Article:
Not searching for the Ricky Martin in the Menudo of SDN
To those of a certain age, the mention of Menudo typically evokes vaguerecollections of a Latin boy band from the early 1980s that launched thecareer of Ricky Martin. What most dont know is that the band included more than three dozen members, spanned three decades and spawned severalspin-offs. When it comes to boy bands, certain patterns tend to emerge.
While a boy bands rise in popularity can be meteoric, its demise is almostalways inevitable, usually cruel and often amusing. But on rareoccasions, a star emerges Ricky Martin, Justin Timberlake, Bobby Brown,Michael Jackson leaving in his wake a jumble of mostly forgottenbandmates.
SDN has caused great disruption and noise, but has it actually made the network better?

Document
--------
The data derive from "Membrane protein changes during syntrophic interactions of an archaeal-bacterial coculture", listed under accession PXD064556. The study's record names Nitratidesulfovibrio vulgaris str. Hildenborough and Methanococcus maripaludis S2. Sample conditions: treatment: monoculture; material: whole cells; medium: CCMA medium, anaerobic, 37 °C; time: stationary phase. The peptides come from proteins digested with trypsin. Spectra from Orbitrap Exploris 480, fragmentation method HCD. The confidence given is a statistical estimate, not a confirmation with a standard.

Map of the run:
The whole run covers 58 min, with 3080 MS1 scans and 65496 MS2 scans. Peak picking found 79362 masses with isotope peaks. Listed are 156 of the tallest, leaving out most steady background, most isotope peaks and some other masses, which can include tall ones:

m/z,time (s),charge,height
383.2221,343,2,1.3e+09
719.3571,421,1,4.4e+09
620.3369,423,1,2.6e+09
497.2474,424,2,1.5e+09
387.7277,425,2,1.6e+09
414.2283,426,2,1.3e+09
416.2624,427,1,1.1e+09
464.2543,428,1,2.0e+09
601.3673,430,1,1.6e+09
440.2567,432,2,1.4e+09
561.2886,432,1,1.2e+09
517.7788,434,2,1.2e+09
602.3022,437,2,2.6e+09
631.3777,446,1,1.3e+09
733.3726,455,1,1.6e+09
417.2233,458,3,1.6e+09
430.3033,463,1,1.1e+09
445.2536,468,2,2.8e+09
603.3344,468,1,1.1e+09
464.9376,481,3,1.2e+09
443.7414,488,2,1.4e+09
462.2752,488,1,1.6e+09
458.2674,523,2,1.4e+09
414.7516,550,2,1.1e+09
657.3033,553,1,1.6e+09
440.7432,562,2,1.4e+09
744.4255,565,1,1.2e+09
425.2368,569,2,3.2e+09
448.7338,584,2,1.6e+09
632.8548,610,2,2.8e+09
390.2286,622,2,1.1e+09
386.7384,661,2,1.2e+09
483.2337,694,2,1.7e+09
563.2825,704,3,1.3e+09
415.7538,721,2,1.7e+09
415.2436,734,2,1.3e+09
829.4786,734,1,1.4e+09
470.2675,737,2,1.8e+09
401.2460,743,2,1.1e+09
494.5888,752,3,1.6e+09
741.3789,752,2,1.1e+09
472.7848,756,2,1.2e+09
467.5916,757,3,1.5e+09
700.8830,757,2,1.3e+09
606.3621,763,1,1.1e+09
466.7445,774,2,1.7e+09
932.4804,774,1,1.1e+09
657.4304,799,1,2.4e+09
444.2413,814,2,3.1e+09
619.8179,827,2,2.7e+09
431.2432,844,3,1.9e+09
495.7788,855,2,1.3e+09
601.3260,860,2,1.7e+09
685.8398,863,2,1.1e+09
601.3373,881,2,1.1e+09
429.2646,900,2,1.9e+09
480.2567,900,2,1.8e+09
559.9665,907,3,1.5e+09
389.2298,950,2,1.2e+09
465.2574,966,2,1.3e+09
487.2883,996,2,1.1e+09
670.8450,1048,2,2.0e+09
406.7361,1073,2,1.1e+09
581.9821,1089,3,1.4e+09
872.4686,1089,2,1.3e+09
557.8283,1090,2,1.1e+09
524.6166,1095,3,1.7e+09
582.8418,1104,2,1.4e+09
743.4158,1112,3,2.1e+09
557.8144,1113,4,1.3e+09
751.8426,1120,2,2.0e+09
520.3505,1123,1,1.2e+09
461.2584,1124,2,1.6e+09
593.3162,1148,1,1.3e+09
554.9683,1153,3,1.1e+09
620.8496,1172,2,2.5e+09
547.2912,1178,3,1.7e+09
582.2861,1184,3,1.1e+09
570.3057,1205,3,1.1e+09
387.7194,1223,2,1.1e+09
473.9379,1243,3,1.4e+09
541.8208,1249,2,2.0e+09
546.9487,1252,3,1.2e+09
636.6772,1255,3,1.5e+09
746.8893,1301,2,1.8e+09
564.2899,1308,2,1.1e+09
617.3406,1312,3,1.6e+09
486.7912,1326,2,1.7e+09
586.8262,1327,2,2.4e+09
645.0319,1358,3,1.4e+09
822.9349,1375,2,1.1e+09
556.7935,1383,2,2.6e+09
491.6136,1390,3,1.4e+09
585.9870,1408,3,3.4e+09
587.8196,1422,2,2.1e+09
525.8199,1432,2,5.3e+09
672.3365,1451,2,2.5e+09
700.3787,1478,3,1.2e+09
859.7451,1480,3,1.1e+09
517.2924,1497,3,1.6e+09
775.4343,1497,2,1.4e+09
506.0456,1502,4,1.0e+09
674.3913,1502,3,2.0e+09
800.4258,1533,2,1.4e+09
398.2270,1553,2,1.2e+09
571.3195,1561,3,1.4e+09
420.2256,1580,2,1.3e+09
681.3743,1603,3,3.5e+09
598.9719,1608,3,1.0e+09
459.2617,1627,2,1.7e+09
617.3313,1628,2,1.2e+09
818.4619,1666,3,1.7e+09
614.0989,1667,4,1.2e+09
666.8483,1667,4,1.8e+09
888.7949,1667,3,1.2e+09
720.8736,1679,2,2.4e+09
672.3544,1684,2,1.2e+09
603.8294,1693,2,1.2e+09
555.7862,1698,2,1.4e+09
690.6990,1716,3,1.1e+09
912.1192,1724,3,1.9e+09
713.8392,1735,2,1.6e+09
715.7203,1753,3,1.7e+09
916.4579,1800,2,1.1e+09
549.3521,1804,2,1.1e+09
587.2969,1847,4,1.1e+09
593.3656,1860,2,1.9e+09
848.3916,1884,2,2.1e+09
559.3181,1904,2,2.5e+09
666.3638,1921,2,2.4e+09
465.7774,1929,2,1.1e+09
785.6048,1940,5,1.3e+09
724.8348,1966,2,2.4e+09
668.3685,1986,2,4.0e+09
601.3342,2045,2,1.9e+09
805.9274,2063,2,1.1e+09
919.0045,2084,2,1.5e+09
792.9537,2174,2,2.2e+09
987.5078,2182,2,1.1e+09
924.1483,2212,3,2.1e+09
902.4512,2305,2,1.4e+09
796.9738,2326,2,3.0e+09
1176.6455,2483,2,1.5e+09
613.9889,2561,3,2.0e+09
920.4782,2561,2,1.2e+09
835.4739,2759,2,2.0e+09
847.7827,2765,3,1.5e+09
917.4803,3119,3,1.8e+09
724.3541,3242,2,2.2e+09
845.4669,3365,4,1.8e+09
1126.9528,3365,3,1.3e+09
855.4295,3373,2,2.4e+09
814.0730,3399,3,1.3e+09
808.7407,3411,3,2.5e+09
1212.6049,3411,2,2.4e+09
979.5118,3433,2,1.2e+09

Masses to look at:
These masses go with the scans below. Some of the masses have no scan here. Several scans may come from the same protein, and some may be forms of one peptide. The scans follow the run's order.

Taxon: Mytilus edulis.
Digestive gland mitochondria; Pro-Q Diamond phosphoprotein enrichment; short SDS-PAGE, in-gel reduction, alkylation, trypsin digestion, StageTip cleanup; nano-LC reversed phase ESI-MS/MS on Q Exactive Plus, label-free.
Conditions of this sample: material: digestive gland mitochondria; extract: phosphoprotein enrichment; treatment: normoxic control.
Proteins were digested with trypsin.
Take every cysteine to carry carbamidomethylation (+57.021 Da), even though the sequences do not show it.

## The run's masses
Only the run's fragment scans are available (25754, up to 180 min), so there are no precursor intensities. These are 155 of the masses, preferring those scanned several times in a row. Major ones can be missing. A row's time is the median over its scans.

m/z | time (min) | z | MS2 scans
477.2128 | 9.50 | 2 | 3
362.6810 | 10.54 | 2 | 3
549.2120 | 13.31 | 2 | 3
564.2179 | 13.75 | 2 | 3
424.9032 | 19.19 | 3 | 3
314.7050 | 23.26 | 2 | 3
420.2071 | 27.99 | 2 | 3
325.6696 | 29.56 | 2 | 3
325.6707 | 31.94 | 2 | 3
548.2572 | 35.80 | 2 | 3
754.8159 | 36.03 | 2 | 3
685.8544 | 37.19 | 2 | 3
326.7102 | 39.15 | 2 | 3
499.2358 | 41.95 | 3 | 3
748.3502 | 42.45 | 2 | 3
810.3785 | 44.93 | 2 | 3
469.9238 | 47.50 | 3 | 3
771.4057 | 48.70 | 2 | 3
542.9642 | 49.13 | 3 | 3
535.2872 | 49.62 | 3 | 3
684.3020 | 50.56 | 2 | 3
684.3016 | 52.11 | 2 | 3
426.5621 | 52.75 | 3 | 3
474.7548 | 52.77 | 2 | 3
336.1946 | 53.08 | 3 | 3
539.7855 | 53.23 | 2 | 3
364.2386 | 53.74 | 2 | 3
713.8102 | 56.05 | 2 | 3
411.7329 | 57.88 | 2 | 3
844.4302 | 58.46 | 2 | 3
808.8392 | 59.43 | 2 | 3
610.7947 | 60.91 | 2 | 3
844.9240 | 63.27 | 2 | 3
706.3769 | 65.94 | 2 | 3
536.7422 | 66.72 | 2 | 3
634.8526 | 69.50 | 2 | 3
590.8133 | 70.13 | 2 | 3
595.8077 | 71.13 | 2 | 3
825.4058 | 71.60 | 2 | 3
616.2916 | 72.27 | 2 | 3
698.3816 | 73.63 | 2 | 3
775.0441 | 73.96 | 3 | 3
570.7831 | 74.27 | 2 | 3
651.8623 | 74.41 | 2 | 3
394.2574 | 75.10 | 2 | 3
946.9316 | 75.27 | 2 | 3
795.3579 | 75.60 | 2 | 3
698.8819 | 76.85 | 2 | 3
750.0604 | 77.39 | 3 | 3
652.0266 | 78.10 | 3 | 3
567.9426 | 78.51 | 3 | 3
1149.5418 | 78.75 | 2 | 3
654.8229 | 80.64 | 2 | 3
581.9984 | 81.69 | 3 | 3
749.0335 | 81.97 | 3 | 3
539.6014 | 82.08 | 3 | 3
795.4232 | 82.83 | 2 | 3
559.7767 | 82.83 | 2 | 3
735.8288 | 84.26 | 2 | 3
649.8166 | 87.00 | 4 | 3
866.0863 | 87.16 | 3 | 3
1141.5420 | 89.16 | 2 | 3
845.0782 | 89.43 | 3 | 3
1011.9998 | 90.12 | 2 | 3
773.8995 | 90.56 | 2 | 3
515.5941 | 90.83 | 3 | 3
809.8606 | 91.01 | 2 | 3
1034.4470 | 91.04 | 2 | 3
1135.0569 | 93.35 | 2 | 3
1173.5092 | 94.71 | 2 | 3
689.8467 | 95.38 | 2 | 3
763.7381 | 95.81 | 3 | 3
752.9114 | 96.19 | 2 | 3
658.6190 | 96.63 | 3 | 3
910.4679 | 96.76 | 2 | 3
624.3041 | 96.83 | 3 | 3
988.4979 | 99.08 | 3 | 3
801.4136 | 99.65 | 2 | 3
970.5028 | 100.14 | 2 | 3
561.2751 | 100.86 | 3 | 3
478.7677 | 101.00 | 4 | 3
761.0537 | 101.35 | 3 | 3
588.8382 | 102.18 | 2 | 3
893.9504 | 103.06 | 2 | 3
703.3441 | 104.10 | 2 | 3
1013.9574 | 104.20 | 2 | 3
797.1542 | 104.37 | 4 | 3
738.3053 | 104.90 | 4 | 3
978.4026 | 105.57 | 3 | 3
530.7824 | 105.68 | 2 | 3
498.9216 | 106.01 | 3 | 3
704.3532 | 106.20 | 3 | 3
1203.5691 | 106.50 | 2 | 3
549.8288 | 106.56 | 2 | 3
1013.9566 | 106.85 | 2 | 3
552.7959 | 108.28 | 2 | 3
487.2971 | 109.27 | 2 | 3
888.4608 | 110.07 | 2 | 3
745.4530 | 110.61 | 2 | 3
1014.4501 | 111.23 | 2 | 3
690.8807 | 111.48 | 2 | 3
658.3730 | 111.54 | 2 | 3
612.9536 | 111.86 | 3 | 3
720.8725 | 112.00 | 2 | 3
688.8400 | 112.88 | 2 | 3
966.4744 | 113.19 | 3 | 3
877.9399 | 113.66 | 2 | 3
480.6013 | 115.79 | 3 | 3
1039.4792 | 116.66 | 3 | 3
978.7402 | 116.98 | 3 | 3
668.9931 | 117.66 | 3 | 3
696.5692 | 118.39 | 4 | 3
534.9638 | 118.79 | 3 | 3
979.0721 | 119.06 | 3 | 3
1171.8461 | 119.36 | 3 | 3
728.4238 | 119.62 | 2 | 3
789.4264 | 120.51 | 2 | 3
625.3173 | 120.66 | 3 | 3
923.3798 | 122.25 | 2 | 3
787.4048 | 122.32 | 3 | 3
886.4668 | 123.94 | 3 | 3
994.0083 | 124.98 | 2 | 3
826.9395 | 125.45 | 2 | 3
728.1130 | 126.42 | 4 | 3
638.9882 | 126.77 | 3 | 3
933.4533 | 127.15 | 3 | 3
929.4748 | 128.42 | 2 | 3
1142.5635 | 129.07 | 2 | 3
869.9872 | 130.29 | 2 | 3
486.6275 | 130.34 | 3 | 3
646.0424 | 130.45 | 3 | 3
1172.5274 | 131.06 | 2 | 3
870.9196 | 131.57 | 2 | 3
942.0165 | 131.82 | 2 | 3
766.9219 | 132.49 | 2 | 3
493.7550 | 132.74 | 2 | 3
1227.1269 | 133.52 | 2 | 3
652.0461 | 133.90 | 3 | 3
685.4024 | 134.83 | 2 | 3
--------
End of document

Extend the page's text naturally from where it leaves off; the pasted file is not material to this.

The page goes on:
Which brings us to SDN, an approach that most believe began in the late 2000s. In truth, the underpinnings of many SDN technologies were introduced in some form or another years/decades earlier. The large castof SDN technologies includes many that are destined for future Where arethey now? musings. But we can expect some stars to have an enduringimpact in the industry. Network overlay technologies (for example, VxLAN)appear to be one example.
The lesson here is to search for the winners, not just assume everytechnology with the SDN moniker is equal there can be quite a differencebetween Michael and Tito. Furthermore, even finding the star can becounterproductive if used in the wrong application. Ricky Martin in frontof a pop audience will have the crowd livin la vida loca; onstage infront of a heavy metal audience and la vida will not be so loca.